The Afro has been worn by such prominent figures as Angela Davis and Michael Jackson. More than a mere hairstyle, the Afro represents the overturning of racist beauty norms and the progress made during the Civil Rights Movement. Though it has gone out of fashion since that time, this iconic fashion statement is instantly recognizable and has come to symbolize an era. Like all hairstyles, the Afro is readily available in wig form, but making your own out of yarn can be more rewarding, as you can personalize the color and shape of the wig just as you would a real Afro.
Things You'll Need
- Cardboard Cut To Desired Length Of Yarn
- Knit Or Crocheted Ski Cap Sans Ear Flaps (Match Yarn Color)
- Boucle Or Other Textured Yarn (Color Of Choice)
- Tapestry Needle
Try on the hat. It should cover your hair only, so fold up any fabric that covers your face. Secure it with a safety pin on the inside of the hat. Remove any pom poms or other decorations.
Cut the cardboard to the length you want the Afro to be. Wrap the textured yarn around the cardboard at least 30 times. Cut the yarn. Both yarn ends should be on the same side of the cardboard.
Cut a 6-inch length of yarn. Slip it under the the closed side of the wrapped yarn. Tie off in a double-knot, securing the yarn bundle. Cut through the other end of the yarn. Make at least 10 yarn bundles, more if you are making the wig for an adult. The more bundles you cut, the thicker the Afro will be.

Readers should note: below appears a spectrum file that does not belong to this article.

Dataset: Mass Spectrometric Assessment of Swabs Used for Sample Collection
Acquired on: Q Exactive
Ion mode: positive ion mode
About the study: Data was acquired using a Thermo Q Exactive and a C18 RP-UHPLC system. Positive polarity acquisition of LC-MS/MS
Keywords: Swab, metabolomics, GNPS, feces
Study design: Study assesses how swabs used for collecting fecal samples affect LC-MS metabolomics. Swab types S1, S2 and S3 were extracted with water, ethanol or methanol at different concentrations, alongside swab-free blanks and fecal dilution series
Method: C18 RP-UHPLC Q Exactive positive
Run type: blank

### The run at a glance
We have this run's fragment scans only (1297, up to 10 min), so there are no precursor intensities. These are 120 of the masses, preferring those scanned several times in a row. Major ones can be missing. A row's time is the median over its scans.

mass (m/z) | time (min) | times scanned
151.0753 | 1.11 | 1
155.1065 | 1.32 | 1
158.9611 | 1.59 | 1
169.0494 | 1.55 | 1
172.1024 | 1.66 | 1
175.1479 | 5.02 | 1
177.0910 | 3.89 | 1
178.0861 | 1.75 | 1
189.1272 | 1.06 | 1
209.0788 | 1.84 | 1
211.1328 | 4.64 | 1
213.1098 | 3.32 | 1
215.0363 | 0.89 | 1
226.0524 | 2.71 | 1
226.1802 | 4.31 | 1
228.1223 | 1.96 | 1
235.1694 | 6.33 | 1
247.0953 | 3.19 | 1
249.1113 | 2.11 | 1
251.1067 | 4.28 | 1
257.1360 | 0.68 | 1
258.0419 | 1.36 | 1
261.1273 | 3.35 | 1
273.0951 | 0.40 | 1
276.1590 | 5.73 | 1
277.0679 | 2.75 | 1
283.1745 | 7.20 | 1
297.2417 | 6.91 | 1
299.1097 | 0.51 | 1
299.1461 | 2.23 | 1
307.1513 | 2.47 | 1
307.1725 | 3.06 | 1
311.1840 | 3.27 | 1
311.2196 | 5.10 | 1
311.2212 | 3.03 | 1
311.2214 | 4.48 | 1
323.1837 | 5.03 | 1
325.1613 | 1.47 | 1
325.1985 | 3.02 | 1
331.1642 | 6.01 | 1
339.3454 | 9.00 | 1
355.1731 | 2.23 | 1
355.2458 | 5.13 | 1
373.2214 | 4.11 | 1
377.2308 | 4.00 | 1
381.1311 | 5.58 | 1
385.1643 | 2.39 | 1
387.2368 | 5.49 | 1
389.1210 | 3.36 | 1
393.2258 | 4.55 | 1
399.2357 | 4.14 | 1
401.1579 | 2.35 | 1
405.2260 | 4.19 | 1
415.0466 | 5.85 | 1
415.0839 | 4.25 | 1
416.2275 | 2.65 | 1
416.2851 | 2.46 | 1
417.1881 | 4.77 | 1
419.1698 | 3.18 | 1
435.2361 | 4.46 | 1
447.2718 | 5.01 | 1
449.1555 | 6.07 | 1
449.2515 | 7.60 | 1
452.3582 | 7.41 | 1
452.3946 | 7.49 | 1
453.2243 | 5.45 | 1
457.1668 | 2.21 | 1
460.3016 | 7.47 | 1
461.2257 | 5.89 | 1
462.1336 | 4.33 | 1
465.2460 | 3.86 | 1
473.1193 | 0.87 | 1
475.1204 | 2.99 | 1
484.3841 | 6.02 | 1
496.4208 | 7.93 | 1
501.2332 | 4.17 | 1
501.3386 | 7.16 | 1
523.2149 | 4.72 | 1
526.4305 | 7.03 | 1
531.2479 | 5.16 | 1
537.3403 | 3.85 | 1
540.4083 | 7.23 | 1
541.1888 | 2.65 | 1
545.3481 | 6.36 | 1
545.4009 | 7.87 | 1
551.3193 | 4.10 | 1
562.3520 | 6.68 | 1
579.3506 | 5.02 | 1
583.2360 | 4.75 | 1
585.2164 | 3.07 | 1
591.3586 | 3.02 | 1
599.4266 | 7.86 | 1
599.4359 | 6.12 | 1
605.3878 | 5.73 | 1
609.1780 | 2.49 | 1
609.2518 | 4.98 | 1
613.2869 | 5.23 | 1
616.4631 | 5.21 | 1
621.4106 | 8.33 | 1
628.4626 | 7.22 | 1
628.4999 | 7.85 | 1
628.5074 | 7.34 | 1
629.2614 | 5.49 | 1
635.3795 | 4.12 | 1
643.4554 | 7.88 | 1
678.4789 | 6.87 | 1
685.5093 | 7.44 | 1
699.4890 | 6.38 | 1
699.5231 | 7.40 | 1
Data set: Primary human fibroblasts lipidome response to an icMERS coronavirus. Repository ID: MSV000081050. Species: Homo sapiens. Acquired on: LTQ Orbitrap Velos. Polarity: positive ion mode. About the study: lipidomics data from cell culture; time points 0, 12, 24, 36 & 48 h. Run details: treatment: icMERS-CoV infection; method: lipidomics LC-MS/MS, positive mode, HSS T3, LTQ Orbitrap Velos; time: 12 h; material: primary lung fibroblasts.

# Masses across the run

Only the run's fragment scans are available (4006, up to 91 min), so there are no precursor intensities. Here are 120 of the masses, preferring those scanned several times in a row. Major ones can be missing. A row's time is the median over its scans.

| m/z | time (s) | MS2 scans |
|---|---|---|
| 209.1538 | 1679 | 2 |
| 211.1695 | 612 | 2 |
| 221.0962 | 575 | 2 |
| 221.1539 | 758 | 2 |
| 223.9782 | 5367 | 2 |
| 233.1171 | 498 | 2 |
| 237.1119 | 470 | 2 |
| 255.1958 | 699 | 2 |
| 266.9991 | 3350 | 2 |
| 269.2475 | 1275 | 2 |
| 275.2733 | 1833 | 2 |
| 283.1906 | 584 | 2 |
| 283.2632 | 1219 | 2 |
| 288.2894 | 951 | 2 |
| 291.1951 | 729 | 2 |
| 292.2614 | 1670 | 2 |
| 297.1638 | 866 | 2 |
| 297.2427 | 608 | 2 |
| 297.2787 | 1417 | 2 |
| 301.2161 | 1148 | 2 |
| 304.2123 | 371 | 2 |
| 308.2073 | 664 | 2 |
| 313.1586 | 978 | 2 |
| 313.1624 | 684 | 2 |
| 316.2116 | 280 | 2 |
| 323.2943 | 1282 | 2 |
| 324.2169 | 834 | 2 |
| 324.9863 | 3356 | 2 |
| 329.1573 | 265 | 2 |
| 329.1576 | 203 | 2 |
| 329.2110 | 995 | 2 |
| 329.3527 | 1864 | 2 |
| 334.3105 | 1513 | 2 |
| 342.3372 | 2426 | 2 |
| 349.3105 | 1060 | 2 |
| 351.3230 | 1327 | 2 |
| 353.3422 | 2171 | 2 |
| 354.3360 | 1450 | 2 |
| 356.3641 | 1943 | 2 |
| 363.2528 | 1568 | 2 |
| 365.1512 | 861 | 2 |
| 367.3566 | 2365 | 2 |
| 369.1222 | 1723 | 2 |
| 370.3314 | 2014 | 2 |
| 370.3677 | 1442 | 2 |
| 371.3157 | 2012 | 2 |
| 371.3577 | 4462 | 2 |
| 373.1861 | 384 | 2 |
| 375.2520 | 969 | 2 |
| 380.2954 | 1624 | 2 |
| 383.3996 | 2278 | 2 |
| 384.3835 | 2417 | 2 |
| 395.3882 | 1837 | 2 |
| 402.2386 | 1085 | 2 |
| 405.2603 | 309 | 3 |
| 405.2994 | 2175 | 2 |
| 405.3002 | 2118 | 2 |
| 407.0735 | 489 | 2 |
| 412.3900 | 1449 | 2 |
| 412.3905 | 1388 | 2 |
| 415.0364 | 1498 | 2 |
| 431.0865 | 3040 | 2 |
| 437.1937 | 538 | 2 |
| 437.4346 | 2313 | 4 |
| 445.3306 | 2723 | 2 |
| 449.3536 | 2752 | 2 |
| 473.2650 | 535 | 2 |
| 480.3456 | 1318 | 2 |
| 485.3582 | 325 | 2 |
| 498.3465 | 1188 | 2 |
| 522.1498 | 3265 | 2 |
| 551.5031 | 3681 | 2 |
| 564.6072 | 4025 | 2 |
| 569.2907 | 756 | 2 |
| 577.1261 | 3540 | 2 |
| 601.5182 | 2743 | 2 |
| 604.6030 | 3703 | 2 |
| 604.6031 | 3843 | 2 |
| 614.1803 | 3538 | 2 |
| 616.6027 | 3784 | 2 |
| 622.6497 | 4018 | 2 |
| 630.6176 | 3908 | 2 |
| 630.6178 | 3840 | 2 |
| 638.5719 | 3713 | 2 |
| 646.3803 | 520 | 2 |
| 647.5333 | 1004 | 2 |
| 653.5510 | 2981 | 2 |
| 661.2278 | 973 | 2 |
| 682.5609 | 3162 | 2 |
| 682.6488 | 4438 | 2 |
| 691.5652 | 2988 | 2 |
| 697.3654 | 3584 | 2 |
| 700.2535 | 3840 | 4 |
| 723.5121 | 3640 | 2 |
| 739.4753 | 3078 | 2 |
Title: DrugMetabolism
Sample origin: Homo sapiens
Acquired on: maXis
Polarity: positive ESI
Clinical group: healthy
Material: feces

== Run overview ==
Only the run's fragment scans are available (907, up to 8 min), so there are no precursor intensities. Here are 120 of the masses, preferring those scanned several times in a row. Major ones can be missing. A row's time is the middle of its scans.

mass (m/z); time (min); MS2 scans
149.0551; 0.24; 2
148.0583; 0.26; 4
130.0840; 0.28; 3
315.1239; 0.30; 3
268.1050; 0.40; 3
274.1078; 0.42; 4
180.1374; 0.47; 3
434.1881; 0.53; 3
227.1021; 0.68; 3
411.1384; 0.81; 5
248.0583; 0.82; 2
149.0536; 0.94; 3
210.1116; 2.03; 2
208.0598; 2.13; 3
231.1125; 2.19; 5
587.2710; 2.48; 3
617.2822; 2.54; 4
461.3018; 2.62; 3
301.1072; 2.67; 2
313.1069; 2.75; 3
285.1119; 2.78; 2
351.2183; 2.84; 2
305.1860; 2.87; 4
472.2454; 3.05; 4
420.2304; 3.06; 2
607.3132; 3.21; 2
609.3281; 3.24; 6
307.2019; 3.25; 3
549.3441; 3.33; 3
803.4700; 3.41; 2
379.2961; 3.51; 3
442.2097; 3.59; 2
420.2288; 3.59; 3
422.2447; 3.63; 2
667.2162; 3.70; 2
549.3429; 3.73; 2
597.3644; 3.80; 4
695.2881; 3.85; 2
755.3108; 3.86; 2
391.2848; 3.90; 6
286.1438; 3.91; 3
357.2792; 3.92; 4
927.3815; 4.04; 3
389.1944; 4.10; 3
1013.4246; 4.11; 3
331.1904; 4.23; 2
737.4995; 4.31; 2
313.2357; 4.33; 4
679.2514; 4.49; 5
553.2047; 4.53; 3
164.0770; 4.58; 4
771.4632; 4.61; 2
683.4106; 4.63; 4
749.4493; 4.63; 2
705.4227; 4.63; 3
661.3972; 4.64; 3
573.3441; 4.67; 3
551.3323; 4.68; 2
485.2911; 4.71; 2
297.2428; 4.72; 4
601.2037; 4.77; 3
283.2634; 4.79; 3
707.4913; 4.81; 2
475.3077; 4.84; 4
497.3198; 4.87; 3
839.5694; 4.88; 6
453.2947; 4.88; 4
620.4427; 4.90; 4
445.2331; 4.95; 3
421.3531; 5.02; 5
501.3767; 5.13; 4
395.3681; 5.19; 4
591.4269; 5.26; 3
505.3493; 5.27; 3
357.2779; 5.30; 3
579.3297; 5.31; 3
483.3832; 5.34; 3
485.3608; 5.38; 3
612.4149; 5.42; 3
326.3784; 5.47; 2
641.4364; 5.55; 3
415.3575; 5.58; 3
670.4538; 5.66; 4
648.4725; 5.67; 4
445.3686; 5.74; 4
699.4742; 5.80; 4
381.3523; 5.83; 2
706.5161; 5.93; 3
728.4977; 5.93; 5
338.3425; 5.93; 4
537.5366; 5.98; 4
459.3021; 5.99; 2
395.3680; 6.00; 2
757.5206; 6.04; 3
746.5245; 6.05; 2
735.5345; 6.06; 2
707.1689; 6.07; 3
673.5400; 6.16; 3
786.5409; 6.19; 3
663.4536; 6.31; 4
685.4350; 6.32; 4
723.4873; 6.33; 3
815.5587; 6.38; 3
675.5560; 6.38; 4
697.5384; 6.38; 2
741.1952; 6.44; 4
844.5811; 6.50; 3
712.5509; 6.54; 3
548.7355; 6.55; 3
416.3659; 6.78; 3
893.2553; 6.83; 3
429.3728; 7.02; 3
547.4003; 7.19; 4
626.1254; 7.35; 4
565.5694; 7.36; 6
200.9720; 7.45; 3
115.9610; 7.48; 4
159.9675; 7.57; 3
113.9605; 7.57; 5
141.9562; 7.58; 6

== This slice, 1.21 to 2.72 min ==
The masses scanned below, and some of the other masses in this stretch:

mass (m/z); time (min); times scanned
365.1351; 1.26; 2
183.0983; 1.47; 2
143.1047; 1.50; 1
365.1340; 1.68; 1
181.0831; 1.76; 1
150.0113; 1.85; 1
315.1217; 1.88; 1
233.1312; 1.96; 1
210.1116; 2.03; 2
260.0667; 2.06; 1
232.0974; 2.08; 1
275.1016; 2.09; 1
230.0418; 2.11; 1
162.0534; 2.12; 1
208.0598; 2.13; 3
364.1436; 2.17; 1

Thread the tapestry needle with one end of the yarn used to tie off a yarn bundle. Thread it into the top of the hat. Do the same with the other end of the yarn. Tie them in a double knot on the interior of the hat.
Secure all bundles as described above. To achieve fullness, arrange the bundles in a circular fashion, with one side of the yarn bundle facing the exterior of the hat and one facing the inside. If you want the Afro to have a part, tie the bundles horizontally. Make more bundles if necessary and continue to attach them until the entire hat is covered.
Remove the safety pins from the inside of the hat. Try the wig on. Trim the yarn if it covers your eyes or if it doesn't comply with your version of the Afro.
Since 2003, Momi Awana's writing has been featured in "The Hawaii Independent," "Tradewinds" and "Eternal Portraits." She served as a communications specialist at the Hawaii State Legislature and currently teaches writing classes at her library. Awana holds a Master of Arts in English from University of Hawaii, Mānoa.